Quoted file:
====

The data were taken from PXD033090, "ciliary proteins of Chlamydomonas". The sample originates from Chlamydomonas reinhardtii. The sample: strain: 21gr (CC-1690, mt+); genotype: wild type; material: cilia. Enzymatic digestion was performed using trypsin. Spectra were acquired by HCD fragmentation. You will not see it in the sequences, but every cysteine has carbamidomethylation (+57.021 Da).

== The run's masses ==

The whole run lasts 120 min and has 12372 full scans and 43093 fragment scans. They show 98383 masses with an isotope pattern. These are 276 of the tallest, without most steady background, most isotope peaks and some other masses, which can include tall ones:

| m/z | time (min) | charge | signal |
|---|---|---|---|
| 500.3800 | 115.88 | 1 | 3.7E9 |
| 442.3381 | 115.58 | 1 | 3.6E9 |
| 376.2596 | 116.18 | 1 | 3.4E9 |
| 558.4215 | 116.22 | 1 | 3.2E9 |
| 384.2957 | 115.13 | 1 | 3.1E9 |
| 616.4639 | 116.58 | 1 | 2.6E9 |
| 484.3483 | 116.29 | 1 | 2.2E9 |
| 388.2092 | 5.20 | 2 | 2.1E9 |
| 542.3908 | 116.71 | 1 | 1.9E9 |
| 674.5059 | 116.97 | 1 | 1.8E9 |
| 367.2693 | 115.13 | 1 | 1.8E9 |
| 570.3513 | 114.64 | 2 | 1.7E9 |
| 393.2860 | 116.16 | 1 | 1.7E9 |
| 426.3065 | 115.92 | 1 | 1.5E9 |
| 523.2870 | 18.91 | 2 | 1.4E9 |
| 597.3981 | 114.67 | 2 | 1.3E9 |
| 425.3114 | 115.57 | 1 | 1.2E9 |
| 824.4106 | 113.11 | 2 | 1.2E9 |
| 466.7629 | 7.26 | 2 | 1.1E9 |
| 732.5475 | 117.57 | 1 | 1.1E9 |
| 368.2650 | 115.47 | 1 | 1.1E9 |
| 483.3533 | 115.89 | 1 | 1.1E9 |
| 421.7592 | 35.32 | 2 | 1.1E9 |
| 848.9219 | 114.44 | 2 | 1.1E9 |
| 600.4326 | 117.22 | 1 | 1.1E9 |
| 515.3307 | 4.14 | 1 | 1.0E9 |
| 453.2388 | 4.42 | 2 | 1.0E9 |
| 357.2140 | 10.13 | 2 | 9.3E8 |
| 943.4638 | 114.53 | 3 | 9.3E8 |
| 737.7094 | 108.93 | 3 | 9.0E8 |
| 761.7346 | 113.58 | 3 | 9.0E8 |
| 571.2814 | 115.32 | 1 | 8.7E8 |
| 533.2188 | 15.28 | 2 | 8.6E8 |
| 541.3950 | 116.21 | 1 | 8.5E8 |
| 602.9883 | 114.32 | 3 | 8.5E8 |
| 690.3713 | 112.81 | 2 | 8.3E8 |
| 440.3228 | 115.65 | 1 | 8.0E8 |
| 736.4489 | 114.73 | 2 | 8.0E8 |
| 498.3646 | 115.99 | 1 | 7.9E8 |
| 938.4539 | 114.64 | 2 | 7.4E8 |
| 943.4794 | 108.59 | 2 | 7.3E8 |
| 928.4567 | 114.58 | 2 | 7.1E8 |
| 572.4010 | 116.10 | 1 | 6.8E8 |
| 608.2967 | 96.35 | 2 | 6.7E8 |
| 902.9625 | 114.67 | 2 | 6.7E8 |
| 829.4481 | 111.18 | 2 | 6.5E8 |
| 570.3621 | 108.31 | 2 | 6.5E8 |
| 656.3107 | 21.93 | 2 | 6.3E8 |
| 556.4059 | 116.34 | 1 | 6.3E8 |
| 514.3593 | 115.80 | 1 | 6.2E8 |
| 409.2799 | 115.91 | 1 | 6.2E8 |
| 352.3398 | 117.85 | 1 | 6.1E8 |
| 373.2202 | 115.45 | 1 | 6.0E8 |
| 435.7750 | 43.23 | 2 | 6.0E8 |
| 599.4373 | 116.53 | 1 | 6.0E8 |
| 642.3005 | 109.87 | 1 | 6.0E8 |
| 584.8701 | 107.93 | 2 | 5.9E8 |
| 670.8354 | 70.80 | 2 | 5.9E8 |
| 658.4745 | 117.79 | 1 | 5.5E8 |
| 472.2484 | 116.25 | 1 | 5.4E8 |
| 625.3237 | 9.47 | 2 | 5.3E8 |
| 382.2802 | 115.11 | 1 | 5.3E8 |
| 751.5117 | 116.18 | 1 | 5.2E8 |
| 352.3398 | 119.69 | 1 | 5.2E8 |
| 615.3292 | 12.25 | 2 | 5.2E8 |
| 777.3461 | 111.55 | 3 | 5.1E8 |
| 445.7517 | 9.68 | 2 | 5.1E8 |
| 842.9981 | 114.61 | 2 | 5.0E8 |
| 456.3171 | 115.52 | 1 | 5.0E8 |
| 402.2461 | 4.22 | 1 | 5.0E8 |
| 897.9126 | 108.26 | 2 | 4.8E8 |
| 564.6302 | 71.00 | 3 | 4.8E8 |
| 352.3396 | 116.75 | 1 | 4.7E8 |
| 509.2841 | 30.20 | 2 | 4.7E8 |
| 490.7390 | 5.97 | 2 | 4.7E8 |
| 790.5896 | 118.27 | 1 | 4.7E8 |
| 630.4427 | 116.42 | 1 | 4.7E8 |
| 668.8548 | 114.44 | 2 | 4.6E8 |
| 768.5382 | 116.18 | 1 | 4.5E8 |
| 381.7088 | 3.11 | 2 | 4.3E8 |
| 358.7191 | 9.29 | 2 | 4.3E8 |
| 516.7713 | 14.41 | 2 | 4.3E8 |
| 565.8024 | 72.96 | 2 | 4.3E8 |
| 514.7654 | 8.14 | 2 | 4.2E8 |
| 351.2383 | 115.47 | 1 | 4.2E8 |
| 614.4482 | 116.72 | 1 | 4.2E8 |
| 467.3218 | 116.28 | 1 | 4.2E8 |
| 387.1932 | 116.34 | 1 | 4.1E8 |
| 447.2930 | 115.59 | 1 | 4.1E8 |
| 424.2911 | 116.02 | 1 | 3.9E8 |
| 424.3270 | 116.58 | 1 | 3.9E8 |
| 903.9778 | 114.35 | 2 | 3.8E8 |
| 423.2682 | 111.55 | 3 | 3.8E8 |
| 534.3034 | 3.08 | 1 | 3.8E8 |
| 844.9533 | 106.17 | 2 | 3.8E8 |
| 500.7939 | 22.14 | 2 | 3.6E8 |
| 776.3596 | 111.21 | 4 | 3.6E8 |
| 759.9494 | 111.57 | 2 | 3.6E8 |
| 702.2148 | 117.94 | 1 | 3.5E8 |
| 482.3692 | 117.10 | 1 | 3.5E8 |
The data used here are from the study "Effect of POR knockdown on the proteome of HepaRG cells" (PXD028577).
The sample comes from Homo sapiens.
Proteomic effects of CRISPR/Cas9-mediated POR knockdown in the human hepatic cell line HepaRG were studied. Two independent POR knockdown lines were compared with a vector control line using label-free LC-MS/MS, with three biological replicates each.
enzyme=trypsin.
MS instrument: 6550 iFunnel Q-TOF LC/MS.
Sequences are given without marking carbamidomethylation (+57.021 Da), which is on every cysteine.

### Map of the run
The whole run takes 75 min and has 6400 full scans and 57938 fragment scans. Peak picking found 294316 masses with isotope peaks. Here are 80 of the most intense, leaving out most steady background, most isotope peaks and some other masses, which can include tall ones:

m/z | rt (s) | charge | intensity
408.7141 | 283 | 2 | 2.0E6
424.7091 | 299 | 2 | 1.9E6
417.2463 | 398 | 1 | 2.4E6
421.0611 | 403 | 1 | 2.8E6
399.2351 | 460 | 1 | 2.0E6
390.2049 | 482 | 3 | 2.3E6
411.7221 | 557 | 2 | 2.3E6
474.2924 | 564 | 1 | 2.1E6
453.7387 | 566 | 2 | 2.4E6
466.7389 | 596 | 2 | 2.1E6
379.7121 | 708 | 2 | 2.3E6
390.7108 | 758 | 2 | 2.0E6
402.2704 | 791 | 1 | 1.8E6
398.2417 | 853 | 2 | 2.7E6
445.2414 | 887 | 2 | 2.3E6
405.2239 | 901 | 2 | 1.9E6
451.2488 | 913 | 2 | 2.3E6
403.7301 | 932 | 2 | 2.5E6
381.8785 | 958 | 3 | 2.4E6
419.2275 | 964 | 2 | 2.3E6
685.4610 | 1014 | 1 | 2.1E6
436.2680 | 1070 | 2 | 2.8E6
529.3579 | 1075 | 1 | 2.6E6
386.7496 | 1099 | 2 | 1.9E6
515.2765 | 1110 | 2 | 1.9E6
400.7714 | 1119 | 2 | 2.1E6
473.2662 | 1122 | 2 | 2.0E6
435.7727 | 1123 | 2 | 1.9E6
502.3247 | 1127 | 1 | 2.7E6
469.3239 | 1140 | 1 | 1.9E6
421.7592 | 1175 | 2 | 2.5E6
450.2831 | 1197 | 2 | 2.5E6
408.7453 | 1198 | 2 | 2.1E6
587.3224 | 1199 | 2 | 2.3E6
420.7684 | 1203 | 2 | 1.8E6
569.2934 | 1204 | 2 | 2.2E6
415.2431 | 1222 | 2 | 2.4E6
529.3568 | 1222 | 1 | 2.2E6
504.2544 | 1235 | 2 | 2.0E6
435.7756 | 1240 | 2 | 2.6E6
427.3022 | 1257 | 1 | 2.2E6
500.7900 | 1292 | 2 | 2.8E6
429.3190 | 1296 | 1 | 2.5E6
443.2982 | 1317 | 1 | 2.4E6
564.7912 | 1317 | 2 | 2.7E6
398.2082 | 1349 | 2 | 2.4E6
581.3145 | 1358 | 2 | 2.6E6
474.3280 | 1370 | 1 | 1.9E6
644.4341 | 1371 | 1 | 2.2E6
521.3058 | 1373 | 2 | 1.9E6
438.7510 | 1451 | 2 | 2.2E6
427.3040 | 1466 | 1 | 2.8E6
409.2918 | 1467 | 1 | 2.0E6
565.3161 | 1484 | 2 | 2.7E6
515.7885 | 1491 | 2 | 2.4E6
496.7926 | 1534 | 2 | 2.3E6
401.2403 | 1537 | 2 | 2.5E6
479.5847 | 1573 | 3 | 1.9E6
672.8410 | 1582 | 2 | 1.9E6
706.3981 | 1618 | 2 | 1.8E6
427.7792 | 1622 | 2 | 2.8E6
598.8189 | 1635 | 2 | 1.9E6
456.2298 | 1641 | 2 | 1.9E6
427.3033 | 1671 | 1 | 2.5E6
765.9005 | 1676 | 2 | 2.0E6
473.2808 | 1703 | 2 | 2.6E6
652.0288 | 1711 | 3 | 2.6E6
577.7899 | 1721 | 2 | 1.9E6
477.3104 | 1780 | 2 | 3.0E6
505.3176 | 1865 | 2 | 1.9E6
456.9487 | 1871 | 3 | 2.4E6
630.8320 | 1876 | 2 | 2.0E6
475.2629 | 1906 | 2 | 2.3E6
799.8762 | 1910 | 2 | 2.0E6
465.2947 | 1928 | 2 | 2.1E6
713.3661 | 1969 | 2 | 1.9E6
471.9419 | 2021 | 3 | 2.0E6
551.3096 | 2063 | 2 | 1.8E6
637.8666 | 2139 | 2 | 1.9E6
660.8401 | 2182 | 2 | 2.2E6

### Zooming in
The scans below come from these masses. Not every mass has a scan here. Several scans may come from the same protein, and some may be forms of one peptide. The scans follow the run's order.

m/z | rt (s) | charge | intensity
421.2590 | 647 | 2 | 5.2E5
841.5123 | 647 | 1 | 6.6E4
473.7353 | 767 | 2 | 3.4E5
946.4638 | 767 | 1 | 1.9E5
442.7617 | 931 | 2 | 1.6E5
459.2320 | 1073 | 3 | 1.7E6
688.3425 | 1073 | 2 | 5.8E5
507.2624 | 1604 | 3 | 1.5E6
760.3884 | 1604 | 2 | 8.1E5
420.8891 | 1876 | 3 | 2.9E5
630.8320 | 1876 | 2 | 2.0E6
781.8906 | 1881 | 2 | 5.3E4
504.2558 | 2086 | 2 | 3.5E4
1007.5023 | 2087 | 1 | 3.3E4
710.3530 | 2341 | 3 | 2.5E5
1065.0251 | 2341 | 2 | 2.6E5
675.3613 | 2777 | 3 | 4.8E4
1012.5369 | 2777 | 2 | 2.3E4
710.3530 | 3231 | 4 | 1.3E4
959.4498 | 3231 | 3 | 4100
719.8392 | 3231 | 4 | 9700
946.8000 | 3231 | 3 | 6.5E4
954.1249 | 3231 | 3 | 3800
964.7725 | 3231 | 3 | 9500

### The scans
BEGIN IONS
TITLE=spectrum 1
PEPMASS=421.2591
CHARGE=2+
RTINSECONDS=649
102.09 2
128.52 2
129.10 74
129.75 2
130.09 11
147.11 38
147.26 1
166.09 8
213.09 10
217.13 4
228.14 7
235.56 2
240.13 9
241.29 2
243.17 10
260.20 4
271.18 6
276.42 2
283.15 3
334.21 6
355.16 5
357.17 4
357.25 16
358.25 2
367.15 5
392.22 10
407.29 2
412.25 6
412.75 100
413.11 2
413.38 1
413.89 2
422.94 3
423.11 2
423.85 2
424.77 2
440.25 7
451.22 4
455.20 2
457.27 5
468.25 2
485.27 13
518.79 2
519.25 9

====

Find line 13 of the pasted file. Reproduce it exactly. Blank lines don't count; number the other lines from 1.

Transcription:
| 388.2092 | 5.20 | 2 | 2.1E9 |